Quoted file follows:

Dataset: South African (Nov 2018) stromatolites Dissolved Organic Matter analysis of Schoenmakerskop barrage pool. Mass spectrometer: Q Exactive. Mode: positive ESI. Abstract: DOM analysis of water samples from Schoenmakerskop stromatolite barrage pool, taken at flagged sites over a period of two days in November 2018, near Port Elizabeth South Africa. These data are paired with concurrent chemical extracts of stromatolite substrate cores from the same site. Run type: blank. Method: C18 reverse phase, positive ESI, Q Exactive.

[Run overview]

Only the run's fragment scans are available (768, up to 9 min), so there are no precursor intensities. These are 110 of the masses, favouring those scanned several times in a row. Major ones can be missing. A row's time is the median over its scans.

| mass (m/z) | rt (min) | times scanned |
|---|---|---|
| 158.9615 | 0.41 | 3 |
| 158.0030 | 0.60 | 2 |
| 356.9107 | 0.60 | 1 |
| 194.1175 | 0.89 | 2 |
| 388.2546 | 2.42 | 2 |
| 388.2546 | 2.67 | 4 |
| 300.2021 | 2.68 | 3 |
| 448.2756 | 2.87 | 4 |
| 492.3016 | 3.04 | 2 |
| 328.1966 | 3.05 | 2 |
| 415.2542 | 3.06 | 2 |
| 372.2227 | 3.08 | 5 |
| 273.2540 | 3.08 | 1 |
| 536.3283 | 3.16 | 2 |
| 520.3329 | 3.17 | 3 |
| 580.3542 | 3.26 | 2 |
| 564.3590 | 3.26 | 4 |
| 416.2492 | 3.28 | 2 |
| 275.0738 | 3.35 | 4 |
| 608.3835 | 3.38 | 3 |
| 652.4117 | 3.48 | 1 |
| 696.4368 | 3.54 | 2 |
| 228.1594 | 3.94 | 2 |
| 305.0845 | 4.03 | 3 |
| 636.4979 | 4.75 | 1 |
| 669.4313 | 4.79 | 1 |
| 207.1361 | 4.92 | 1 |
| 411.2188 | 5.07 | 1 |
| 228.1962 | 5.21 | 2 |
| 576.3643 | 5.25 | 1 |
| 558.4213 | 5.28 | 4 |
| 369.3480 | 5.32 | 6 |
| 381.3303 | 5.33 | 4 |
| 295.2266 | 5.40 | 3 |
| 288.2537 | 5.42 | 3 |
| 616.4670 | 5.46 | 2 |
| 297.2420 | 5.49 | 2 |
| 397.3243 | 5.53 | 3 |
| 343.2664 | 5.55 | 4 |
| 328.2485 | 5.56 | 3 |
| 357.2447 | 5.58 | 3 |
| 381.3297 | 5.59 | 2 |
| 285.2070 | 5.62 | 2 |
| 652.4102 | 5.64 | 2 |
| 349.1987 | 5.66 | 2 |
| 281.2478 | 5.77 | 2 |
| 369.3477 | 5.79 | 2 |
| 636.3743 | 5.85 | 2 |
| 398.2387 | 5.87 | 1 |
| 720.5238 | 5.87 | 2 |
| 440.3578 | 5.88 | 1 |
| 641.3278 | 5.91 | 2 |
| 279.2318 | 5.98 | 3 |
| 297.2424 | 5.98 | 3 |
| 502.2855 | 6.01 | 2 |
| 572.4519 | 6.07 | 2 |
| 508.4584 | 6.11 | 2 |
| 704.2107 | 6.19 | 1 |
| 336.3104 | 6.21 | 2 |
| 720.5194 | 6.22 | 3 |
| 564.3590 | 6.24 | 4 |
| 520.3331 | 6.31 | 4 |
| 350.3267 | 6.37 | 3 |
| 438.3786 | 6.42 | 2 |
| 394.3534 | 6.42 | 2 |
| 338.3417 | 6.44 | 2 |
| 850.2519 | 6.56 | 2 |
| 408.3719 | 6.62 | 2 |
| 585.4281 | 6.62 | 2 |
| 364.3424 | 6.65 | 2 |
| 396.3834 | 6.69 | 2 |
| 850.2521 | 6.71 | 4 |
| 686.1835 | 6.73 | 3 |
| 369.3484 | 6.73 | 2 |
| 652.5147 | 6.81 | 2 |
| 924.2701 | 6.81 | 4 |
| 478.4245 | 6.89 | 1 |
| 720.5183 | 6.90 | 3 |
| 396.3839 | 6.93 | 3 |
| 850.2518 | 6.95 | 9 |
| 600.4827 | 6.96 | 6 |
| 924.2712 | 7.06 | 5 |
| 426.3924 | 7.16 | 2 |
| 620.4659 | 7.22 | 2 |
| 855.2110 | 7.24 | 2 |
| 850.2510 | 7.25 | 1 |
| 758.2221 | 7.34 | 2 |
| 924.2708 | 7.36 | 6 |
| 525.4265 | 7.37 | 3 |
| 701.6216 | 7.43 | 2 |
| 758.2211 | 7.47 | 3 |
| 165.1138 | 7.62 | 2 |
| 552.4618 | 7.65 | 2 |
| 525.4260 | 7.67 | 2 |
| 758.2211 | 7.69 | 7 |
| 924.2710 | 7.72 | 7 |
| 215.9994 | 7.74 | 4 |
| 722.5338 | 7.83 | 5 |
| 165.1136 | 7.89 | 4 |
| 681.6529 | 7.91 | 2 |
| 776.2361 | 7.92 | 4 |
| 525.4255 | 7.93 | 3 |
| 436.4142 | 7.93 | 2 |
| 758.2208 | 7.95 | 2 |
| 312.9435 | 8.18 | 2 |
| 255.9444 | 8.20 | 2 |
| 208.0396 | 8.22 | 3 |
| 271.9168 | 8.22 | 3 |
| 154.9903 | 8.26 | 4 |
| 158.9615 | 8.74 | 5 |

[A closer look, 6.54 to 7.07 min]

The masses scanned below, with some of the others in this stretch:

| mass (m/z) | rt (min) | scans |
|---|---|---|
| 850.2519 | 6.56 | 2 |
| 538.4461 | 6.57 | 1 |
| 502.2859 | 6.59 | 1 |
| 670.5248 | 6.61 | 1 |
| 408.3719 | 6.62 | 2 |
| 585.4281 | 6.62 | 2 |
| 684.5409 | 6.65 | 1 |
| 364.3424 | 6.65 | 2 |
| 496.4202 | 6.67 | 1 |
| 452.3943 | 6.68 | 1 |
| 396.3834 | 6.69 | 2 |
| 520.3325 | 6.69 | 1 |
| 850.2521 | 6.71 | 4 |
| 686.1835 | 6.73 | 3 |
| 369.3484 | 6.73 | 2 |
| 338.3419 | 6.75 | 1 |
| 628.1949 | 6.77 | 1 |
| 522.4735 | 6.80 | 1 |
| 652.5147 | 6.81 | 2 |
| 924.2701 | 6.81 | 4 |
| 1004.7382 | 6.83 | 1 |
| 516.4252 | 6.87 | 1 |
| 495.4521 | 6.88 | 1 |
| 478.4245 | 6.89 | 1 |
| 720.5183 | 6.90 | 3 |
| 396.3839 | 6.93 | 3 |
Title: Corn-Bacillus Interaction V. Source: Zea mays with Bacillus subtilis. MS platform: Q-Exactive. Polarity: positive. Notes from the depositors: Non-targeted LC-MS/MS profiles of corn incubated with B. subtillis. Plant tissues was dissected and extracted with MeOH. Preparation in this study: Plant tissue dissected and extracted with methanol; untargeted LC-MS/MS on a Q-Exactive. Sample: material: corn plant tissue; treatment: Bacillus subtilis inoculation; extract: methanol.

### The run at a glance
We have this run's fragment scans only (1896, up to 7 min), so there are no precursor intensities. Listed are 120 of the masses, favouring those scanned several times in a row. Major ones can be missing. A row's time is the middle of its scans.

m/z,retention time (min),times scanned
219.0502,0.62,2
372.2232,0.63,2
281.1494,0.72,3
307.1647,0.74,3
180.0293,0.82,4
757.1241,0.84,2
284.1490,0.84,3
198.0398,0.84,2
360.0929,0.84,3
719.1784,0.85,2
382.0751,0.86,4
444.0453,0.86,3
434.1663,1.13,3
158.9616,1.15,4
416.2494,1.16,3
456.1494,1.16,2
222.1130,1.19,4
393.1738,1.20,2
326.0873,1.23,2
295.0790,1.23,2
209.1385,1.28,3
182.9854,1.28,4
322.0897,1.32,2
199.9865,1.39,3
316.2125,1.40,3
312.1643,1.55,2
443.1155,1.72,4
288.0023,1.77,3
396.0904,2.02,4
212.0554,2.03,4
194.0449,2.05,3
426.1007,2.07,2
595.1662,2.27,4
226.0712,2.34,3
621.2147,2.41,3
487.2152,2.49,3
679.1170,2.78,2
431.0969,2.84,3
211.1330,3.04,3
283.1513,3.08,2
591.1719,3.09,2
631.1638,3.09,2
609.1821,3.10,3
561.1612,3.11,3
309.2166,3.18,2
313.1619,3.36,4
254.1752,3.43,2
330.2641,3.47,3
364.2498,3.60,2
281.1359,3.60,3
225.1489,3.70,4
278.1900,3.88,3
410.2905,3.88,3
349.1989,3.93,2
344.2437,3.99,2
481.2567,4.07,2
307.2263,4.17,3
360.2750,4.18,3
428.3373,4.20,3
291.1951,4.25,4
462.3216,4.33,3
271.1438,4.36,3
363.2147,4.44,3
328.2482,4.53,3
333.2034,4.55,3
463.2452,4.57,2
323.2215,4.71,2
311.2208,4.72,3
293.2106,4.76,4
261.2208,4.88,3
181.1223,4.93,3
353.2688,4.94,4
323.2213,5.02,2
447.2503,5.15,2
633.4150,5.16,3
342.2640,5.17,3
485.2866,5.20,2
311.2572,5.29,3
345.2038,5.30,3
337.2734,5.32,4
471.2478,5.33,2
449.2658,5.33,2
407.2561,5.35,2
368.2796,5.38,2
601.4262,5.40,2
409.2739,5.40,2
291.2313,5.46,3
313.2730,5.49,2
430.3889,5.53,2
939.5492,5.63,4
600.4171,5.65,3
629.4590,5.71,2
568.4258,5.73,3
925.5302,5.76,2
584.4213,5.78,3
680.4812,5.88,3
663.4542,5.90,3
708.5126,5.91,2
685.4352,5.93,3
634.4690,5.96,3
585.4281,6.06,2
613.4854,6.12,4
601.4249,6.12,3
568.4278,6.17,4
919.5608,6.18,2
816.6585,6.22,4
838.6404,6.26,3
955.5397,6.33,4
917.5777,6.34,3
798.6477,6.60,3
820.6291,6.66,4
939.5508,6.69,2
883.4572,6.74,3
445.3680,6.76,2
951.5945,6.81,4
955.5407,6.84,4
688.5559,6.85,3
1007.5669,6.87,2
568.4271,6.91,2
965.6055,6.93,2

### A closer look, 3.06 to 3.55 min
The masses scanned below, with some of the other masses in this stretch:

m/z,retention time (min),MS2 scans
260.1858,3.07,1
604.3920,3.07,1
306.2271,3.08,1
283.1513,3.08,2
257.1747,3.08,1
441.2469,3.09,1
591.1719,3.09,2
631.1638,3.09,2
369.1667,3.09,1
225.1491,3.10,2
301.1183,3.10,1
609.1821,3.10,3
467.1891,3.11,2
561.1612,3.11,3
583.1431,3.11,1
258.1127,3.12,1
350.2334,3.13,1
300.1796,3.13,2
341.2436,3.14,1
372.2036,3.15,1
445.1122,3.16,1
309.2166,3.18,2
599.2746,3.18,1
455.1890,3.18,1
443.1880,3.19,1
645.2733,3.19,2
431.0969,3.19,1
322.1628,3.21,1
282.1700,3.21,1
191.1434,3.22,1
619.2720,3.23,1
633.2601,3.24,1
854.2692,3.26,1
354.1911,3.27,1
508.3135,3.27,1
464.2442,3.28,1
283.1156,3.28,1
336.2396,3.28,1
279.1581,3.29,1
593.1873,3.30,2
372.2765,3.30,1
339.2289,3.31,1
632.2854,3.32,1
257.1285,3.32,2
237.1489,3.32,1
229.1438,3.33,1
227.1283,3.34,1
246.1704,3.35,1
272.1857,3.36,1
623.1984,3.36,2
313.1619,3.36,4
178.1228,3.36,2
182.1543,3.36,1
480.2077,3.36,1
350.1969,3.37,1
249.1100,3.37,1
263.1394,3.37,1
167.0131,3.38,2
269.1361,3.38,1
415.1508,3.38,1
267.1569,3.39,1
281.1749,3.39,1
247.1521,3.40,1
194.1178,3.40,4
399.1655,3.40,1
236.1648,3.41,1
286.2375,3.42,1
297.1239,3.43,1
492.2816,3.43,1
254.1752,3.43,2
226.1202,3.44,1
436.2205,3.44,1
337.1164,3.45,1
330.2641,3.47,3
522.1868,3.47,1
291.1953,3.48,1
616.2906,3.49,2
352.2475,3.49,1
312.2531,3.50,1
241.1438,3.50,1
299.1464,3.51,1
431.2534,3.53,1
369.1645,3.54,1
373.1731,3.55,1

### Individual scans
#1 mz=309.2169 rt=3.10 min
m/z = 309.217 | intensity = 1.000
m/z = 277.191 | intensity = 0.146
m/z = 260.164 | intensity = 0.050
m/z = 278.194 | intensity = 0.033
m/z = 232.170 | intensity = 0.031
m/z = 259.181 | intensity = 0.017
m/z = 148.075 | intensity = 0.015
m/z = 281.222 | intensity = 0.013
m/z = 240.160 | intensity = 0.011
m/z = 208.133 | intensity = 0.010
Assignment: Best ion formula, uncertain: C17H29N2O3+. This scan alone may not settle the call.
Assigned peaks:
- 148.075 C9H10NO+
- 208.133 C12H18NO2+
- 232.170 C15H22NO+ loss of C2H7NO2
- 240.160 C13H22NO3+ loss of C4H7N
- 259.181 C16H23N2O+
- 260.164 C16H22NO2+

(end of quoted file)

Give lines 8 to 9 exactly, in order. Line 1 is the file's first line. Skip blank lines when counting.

| 356.9107 | 0.60 | 1 |
| 194.1175 | 0.89 | 2 |